The outcome of this week’s US-China trade talks in Washington is anybody’s guess. But one thing is certain – stocks will react. And this presents an opportunity for some savvy trades in the Hong Kong and mainland China markets.
High-level officials, including Vice-Premier Liu He and the US Trade Representative Robert Lighthizer, will meet on Wednesday and Thursday in Washington, with the aim of discussing such hot-button issues as trade imbalances, “forced” technology transfers and intellectual property protection.
Hong Kong and the mainland are 13 hours ahead of Washington, but expect markets here and in the United States to react to any hints, headlines and the like emanating from the talks.
“The [Hong Kong] index will perform well [during the week] – both parties are willing to sit down and talk and work out a deal,” said Louis Tse Ming-kwong, managing director of Hong Kong brokerage VC Asset Management.
The outcome could have a particular impact on automobiles, agriculture, electronics and 5G technology, as well as pharmaceuticals. Trading carries personal risks that the South China Morning Post is not responsible for.
Mainland Chinese carmakers were among the hardest hit last year as an escalating trade war deterred car buying. Sales in China, the world’s largest auto market, fell by 6 per cent in 2018, their first annual decline in more than two decades. Companies from dual-listed Guangzhou Automobile Group to Hong Kong-traded Geely Automobile Holdings slumped by at least 42 per cent.
If the talks are unsuccessful and the negotiators slam the brakes, expect further declines in automobile stocks, said Justin Gerbereux, director of credit research at T. Rowe Price. A rebound is probable if the discussions are successful.
The Chinese suppliers of US electric carmaker Tesla are also worth a look in this week, with Beijing temporarily suspending a 25 per cent tariff on cars imported from the US.
Chinese grain and seed stocks, such as Heilongjiang Agriculture, Jiangsu Provincial Agricultural Reclamation and Development and Gansu Yasheng Industrial Group stand to benefit if the talks do not yield any positive results. Beijing relies on the US for a third of its soybean imports and a deadlock will fuel a thematic investment opportunity, on the assumption that a strain in supply will push up prices of domestic agricultural products.
Tech and 5G
Many of the industrial categories that come under Beijing’s Made in China 2025 plan involve the development of hi-tech manufacturing, a sector targeted by US President Donald Trump’s trade war.
One of the main reasons the White House started the trade war was to slow down the rise of this hi-tech industry, according to Huachuang Securities, although Washington has signalled its motive is to bolster the production of sensitive technology back home and thwart spying, hacking and intellectual property theft.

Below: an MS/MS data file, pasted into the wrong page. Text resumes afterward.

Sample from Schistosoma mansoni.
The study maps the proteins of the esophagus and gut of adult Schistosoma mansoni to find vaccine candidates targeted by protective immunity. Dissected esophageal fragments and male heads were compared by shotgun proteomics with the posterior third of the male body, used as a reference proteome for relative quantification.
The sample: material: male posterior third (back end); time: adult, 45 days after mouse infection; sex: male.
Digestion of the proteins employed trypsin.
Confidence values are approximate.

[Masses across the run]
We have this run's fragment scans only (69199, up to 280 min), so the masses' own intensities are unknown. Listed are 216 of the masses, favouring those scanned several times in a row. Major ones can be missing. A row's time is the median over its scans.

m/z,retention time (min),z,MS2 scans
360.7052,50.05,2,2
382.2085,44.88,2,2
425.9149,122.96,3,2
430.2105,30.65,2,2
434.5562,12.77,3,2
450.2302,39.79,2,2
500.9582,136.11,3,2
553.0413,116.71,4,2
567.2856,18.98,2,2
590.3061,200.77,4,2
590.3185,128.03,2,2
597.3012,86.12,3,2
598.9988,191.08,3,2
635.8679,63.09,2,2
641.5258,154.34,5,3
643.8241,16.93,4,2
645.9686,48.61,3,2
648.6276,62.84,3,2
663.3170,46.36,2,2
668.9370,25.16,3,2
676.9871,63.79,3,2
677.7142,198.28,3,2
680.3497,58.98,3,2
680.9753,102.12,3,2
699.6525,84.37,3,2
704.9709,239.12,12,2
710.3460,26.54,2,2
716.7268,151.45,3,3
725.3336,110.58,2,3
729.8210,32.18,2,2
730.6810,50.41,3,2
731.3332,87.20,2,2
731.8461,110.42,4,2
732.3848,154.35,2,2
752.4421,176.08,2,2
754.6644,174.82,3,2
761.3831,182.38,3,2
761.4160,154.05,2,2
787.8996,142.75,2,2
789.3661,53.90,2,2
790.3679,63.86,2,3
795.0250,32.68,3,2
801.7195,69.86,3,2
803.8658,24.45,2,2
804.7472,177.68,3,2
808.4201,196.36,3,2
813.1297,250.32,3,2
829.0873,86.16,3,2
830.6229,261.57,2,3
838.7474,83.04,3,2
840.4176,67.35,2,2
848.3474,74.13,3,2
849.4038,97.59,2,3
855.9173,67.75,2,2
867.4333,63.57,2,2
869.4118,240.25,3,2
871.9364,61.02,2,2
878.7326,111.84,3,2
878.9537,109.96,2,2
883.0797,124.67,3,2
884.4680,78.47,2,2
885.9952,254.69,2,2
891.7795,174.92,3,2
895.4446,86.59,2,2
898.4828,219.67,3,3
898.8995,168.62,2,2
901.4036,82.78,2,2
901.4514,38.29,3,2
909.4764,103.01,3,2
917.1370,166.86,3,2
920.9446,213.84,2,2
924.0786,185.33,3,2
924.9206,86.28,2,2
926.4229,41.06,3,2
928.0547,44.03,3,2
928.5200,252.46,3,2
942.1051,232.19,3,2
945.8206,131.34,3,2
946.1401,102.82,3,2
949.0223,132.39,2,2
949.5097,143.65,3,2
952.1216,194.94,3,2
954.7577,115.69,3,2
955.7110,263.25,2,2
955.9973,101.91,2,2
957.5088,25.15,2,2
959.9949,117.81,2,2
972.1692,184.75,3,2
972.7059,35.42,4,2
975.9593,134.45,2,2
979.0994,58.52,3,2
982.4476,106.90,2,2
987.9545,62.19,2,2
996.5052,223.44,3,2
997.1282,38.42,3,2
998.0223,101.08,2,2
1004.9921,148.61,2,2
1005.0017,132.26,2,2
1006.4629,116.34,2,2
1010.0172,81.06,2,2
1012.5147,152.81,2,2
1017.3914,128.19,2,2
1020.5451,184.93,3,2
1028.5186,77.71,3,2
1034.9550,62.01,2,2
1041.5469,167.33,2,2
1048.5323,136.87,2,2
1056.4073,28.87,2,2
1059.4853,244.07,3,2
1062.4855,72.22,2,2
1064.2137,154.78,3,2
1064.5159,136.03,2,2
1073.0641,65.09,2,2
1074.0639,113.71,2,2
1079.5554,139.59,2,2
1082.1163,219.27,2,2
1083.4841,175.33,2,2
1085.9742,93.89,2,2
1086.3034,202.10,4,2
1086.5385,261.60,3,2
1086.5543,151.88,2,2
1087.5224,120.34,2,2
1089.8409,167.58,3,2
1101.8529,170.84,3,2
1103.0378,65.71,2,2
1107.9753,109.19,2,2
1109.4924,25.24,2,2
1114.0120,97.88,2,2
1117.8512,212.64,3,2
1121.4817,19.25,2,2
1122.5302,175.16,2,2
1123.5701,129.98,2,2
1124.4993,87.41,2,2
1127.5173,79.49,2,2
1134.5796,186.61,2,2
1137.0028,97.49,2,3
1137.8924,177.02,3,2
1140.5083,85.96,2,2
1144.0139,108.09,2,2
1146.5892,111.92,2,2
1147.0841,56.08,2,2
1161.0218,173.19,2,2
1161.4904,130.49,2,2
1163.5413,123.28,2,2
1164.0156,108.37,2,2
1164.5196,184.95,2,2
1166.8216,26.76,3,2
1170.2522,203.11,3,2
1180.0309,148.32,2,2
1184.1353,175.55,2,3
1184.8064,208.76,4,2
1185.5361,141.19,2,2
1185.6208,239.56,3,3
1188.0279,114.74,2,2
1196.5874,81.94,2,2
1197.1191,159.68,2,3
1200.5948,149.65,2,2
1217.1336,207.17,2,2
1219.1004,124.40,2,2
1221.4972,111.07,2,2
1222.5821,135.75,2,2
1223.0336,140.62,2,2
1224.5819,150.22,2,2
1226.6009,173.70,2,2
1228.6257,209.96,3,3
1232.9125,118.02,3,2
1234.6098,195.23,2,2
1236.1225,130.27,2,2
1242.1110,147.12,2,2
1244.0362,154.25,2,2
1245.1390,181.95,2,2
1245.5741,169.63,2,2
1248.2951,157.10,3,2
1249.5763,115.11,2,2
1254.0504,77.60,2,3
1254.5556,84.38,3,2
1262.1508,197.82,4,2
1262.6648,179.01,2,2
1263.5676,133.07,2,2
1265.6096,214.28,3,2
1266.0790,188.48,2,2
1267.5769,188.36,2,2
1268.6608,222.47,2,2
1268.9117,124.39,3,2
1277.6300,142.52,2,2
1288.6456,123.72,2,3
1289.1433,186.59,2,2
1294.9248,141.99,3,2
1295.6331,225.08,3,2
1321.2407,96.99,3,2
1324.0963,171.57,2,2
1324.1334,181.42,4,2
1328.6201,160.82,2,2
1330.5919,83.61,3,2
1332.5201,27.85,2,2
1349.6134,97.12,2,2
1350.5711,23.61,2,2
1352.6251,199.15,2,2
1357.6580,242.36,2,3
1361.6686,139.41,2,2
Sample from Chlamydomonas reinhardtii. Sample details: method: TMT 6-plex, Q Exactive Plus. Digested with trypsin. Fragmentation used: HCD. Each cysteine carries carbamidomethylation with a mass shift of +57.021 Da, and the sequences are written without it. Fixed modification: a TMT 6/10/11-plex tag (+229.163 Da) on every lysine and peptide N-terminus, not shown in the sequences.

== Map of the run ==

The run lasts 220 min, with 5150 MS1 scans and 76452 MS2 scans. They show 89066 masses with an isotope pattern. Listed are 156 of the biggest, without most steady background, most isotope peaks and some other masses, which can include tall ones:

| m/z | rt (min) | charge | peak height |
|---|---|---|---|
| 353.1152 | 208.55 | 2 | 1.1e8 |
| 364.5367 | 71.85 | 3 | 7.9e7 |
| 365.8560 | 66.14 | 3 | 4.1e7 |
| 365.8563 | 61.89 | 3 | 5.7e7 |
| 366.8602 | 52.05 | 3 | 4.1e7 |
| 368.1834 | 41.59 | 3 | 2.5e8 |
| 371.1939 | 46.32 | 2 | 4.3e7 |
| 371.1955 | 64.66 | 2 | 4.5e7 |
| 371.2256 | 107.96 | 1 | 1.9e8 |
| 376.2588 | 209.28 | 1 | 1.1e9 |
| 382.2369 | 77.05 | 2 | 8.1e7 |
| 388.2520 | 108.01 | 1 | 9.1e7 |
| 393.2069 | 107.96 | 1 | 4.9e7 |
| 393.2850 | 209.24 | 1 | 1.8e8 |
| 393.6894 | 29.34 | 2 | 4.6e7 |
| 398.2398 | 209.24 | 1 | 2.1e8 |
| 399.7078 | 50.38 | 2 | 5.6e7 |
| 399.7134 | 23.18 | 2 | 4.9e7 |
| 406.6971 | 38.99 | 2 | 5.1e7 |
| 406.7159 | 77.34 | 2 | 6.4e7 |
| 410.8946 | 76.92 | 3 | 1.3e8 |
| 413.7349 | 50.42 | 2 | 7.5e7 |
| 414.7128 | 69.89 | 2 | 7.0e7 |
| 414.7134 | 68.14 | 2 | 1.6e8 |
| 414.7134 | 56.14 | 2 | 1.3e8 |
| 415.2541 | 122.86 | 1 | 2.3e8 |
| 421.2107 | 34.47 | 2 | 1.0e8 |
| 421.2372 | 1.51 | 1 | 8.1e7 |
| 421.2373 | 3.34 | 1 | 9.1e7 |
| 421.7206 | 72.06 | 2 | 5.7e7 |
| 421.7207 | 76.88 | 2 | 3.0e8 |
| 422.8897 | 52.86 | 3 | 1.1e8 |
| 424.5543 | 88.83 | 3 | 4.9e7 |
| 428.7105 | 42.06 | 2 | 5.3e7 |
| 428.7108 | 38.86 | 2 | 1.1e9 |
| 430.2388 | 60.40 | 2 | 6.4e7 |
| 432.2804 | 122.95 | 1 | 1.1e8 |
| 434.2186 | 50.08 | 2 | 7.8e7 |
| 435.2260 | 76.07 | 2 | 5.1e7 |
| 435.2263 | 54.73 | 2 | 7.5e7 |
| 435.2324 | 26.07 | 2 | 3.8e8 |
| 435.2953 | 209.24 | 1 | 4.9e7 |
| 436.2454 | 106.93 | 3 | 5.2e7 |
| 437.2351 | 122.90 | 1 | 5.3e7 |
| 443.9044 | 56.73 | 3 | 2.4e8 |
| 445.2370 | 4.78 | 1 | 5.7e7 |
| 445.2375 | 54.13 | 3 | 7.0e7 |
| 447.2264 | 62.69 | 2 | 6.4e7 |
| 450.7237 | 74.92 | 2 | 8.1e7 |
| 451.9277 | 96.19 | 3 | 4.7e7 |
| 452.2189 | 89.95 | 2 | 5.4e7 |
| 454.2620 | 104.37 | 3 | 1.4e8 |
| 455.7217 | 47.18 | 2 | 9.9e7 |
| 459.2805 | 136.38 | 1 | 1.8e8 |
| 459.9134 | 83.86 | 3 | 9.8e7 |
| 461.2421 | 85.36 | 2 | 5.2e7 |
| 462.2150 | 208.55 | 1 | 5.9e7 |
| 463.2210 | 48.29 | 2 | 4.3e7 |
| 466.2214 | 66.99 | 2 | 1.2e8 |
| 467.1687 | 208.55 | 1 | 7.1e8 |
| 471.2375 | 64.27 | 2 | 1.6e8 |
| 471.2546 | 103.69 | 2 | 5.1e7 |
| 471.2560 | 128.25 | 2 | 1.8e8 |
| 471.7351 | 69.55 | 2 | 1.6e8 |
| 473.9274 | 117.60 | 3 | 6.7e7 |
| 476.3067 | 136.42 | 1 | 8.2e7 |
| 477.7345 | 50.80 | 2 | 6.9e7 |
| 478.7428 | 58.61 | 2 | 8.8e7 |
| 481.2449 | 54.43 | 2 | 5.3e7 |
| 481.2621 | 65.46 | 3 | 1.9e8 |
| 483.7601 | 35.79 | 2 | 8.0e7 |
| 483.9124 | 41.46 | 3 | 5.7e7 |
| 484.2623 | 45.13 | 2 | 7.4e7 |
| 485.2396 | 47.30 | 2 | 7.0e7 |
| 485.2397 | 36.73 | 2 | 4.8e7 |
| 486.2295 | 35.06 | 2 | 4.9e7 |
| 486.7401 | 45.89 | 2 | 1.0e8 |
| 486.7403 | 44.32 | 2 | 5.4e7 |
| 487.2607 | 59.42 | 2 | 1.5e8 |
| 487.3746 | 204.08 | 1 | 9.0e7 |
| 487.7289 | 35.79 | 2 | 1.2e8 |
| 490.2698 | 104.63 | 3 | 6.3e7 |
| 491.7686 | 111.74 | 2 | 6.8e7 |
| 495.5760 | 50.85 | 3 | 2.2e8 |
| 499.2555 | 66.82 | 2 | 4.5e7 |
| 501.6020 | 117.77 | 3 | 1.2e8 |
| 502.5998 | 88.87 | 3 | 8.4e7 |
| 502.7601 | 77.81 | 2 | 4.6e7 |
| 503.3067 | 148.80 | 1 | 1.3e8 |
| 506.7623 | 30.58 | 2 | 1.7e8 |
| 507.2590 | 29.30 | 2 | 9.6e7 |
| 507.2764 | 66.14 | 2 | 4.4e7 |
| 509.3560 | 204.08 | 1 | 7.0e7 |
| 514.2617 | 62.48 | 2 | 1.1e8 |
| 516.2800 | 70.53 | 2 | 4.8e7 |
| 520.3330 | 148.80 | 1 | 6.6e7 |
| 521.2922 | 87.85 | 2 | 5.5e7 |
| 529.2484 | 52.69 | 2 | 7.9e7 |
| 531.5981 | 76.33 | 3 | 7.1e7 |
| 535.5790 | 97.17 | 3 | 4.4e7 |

It will be worth listening closely to anything said by either side about technology.
The controversy around the detention of former Huawei Technologies’ chief financial officer Sabrina Meng Wanzhou could also affect technology sector stocks.
Huawei itself is not publicly listed, but any developments could impact other, associated companies that are. It is also worth keeping tabs on ZTE, a major Huawei rival that is listed in Shenzhen and Hong Kong. The company was almost put out of business for a couple of months last year, after the US banned sales of key technologies to it for breach of sanctions against Iran.
Thematic investment opportunities may arise at China’s home-grown chip makers such as Dawning Information Industry,amid expectations of more policy support for key technologies in an effort to wean them off reliance on US imports.
Health care stocks may be prone to swings, in case the talks fail, according to analysts. It is one of the few industries that are not too exposed to swings in the economic cycle or external demand. A near 40 per cent decline from a high in May has also left valuations in the sector less stretched, making a bounce back more likely and plausible.
Domestic policies might, however, hold back any gains. Investors are still concerned the impact of a pilot government tender aimed at significantly lowering the prices of generic drugs has not been fully priced in.
The broader market
The benchmark Shanghai Composite Index has made a good start to the year, throwing up a gain of 4.1 per cent so far, after slumping by 25 per cent in 2018. In Hong Kong, the Hang Seng Index is up by 6.7 per cent for the year.
These gains are driven mostly by optimism around the US-China trade talks, as well as foreign fund inflows, according to Chen Li, chief economist at Soochow Securities. If the talks do not deliver, the appetite for risk is very likely to be hurt and the ongoing rebound in China and Hong Kong stocks will be put to the test.
VC Asset Management’s Tse said he expected a positive week for the Hang Seng Index.
If the US-China talks do go well, he said he expected shares in banks and property companies to benefit. If the talks fail, he said utilities, with their good yields and low price-to-earnings ratios, were worth a look. If it is somewhere in between, look at industrial stocks and other “second liners” smaller than blue chips, such as Kingboard Holdings, he added.
Additional reporting by Louise Moon